The Agora
Who Are the Christadelphians?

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Scriptural Baptism

The Christadelphian understanding of the true gospel, something of which has been discussed above, requires of us a precise act of obedience called baptism. Paul compares baptism to the crucifixion (Rom 6:1-6), as those baptized recognize what the Lord has done by his death, and imitate his willing submission to death. In accepting baptism they also admit that there is nothing to be hoped for from the former way of life, and they are born again (Joh 3:3-5; Tit 3:3-5). But all this demands choice: intelligent, informed and humble choice. "Repent, and be baptized", cried Peter on the day of Pentecost (Act 2:38,41). Given its full implication, it is hard to understand how man can invent reasons for not accepting such an appeal.

According to our understanding of Scripture, two aspects of baptism are clear and inescapable: (1) those who were to be baptized were first taught, and then believed and repented; and (2) they were baptized, being totally immersed in water. Neither aspect is common to "Christian baptism" today. In fact, the modern practice (of Methodists, Lutherans, Presbyterians, and others) of "baptizing" under the guarantee of "godparents", by pouring a little water on the head of an infant, is foreign both to the Bible and to the earliest church practice. No man has the right to anticipate or guarantee the faith of another; nor has any religious body the right to change (for the sake of convenience or any other reason) the commandments of God!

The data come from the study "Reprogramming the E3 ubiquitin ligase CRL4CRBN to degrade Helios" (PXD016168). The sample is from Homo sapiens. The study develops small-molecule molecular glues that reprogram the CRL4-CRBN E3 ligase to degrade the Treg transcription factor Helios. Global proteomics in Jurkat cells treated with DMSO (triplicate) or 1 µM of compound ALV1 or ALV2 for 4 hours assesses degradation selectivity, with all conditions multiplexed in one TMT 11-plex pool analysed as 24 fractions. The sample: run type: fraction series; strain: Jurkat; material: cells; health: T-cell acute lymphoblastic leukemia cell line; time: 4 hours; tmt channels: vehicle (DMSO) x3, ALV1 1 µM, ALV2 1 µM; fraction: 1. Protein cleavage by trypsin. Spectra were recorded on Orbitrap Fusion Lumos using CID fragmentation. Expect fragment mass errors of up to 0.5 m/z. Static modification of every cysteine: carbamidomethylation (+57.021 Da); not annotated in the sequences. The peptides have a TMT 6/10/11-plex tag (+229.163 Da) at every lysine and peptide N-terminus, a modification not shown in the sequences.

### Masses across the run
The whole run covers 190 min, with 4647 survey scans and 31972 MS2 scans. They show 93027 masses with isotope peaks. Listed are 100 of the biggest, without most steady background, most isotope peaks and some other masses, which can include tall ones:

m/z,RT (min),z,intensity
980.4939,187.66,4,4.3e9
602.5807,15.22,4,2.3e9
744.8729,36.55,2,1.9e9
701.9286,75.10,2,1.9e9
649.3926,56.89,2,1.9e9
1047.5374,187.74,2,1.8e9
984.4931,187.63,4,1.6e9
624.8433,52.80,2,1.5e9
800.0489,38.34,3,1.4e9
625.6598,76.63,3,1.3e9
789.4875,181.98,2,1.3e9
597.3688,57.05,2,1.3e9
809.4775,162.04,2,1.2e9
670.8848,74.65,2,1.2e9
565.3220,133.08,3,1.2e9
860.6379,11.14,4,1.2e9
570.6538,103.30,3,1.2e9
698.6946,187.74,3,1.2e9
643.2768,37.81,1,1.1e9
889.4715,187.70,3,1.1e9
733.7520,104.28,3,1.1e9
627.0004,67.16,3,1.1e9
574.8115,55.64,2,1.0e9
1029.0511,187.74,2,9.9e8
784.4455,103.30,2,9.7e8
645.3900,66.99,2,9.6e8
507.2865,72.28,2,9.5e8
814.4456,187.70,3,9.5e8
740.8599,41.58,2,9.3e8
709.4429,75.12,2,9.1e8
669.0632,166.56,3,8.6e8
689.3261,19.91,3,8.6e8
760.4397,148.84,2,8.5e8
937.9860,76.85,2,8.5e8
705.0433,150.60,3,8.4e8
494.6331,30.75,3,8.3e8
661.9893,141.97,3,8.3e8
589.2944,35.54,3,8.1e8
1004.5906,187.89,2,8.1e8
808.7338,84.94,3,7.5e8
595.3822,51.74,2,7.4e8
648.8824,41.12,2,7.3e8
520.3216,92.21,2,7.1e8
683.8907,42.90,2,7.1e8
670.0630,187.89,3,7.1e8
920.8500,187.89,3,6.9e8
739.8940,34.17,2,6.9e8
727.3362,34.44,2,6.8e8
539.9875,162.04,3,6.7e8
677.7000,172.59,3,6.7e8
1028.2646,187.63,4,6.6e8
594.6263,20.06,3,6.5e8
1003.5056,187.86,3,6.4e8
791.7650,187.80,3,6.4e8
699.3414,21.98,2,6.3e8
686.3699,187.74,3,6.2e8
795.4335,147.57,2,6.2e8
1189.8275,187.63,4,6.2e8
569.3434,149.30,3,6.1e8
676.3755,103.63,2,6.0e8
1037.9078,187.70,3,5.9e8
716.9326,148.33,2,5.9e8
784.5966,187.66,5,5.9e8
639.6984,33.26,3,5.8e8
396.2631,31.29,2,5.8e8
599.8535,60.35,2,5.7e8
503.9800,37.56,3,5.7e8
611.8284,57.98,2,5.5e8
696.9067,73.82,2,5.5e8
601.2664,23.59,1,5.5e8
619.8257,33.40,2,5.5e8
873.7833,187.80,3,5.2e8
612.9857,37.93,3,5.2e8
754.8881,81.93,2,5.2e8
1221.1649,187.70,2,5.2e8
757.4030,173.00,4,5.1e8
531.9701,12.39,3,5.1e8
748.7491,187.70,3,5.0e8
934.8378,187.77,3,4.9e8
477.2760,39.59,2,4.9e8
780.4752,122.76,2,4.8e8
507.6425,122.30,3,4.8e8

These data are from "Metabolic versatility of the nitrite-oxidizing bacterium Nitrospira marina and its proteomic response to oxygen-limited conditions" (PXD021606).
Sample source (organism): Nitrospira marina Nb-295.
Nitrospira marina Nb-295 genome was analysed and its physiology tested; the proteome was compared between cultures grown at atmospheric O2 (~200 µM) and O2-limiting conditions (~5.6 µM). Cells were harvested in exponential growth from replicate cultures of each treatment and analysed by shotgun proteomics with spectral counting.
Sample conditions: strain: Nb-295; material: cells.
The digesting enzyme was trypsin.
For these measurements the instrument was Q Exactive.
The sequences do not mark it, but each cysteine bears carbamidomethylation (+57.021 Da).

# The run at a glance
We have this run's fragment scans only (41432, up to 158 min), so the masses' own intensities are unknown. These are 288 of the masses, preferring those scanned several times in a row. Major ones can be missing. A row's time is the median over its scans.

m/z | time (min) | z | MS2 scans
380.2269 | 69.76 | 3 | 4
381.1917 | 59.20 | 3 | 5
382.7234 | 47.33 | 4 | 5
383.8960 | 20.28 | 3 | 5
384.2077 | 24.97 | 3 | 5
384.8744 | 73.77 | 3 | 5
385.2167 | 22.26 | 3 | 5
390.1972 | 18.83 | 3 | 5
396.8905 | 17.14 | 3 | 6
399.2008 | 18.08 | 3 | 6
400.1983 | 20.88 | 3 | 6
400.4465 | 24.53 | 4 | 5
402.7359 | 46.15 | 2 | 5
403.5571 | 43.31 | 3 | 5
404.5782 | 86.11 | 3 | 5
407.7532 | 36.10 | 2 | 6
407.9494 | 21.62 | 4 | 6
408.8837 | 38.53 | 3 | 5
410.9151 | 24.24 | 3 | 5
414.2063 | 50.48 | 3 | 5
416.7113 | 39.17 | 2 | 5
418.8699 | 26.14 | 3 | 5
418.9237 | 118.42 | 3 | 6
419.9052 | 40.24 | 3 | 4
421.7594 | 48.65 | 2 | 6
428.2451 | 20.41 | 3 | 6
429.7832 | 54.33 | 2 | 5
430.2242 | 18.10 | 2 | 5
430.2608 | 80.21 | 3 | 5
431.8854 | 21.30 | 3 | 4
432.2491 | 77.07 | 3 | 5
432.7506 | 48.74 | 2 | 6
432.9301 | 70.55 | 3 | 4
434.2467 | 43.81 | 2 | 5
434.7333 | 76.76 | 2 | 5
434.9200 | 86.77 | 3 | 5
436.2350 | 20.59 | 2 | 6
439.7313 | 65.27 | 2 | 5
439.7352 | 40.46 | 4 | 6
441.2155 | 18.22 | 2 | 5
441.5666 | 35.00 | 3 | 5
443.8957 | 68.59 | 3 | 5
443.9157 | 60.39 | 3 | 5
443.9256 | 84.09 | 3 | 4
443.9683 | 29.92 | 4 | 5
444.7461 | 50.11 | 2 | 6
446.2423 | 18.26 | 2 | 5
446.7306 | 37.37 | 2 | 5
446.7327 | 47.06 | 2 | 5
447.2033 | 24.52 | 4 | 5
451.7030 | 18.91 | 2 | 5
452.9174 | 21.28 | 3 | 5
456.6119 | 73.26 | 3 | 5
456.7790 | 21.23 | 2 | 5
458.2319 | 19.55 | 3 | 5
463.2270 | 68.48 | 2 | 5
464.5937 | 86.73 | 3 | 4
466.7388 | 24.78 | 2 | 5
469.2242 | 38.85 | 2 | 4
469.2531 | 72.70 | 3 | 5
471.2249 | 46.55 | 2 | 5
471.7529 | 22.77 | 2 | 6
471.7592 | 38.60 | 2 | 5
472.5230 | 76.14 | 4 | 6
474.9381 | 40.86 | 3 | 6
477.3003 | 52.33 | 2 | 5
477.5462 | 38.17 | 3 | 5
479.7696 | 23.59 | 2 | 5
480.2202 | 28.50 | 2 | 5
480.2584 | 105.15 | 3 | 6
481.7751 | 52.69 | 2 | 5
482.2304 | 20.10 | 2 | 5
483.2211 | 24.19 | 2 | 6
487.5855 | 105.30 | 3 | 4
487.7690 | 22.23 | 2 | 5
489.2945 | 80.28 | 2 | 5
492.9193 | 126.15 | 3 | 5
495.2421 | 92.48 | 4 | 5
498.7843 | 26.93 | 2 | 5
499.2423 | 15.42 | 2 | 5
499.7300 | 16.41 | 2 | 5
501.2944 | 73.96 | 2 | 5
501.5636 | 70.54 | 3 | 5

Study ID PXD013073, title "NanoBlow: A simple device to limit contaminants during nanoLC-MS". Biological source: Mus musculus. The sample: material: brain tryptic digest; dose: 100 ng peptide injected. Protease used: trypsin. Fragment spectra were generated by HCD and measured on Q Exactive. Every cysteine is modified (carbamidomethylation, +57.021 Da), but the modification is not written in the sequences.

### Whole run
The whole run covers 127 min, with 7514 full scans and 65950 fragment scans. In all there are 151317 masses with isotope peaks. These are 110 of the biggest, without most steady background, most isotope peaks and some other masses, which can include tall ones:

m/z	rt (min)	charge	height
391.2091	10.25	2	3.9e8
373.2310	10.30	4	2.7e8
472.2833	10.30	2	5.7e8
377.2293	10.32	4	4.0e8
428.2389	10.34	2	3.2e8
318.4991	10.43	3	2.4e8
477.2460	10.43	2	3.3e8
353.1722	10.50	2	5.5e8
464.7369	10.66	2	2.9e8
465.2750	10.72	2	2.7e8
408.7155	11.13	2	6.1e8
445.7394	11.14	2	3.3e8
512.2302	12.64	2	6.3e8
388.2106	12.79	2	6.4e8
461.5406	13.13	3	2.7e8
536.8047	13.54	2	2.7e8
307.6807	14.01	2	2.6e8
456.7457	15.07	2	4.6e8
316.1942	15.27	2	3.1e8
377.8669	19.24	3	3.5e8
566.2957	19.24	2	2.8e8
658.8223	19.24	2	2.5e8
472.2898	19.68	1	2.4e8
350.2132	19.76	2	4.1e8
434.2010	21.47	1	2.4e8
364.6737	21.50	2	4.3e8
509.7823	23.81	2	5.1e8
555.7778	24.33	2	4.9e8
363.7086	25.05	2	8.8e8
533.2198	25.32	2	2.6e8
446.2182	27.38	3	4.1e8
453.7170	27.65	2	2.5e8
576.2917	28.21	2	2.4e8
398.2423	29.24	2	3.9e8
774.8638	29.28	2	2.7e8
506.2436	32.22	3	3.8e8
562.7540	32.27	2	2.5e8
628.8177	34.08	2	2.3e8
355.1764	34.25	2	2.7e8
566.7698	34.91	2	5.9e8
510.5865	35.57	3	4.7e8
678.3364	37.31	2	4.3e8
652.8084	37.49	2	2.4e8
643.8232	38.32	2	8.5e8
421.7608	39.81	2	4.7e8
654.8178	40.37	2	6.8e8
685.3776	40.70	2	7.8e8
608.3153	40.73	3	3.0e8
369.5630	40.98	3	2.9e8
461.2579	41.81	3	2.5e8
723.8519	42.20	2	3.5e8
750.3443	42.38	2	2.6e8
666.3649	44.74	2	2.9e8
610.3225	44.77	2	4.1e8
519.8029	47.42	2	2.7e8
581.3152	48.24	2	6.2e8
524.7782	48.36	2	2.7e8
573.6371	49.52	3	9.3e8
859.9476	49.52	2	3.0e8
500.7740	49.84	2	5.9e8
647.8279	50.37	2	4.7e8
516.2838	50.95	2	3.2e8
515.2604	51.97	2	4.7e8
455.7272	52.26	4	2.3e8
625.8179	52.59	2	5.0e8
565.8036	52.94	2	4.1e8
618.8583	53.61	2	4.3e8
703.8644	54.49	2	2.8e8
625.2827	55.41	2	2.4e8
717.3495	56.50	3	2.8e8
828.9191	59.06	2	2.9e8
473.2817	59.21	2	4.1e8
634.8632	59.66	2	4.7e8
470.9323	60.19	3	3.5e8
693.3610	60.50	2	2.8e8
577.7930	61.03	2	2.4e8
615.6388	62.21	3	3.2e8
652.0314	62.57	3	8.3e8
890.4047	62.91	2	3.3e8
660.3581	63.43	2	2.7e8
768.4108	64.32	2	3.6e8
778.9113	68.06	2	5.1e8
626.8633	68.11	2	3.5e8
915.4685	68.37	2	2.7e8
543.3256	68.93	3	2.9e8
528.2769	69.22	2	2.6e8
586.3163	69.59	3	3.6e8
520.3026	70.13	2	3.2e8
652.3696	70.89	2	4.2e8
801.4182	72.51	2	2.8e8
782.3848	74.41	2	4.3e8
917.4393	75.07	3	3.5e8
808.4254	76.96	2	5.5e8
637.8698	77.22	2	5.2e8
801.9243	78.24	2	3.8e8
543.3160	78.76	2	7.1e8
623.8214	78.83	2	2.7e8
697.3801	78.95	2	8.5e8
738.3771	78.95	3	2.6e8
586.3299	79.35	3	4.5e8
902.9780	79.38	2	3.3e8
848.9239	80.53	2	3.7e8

Therefore, we believe adult baptism is God's command (Mat 28:19,20; Mar 16:15,16; Act 8:12,26-40; 9:18; 10:43-48), the rite of initiation whereby men, women, and grown children enter the family of faith. Only those who share this faith and receive baptism are invited to partake of the memorials of the Lord's death with us. Admittedly, this makes Christadelphians an "exclusive" body, but not in the sense which implies: "We are good and you are wicked." Rather, Christadelphians say, "We are all sinners. Sinners must take the way that is offered, and cannot 'invent' others for themselves. God has appointed this ordinance and we have no right to tamper with it." It is not because we want to separate ourselves from others that we keep ourselves apart in worship. It is because we cannot even implicitly encourage anyone to be disobedient by allowing him to think that obedience is unimportant.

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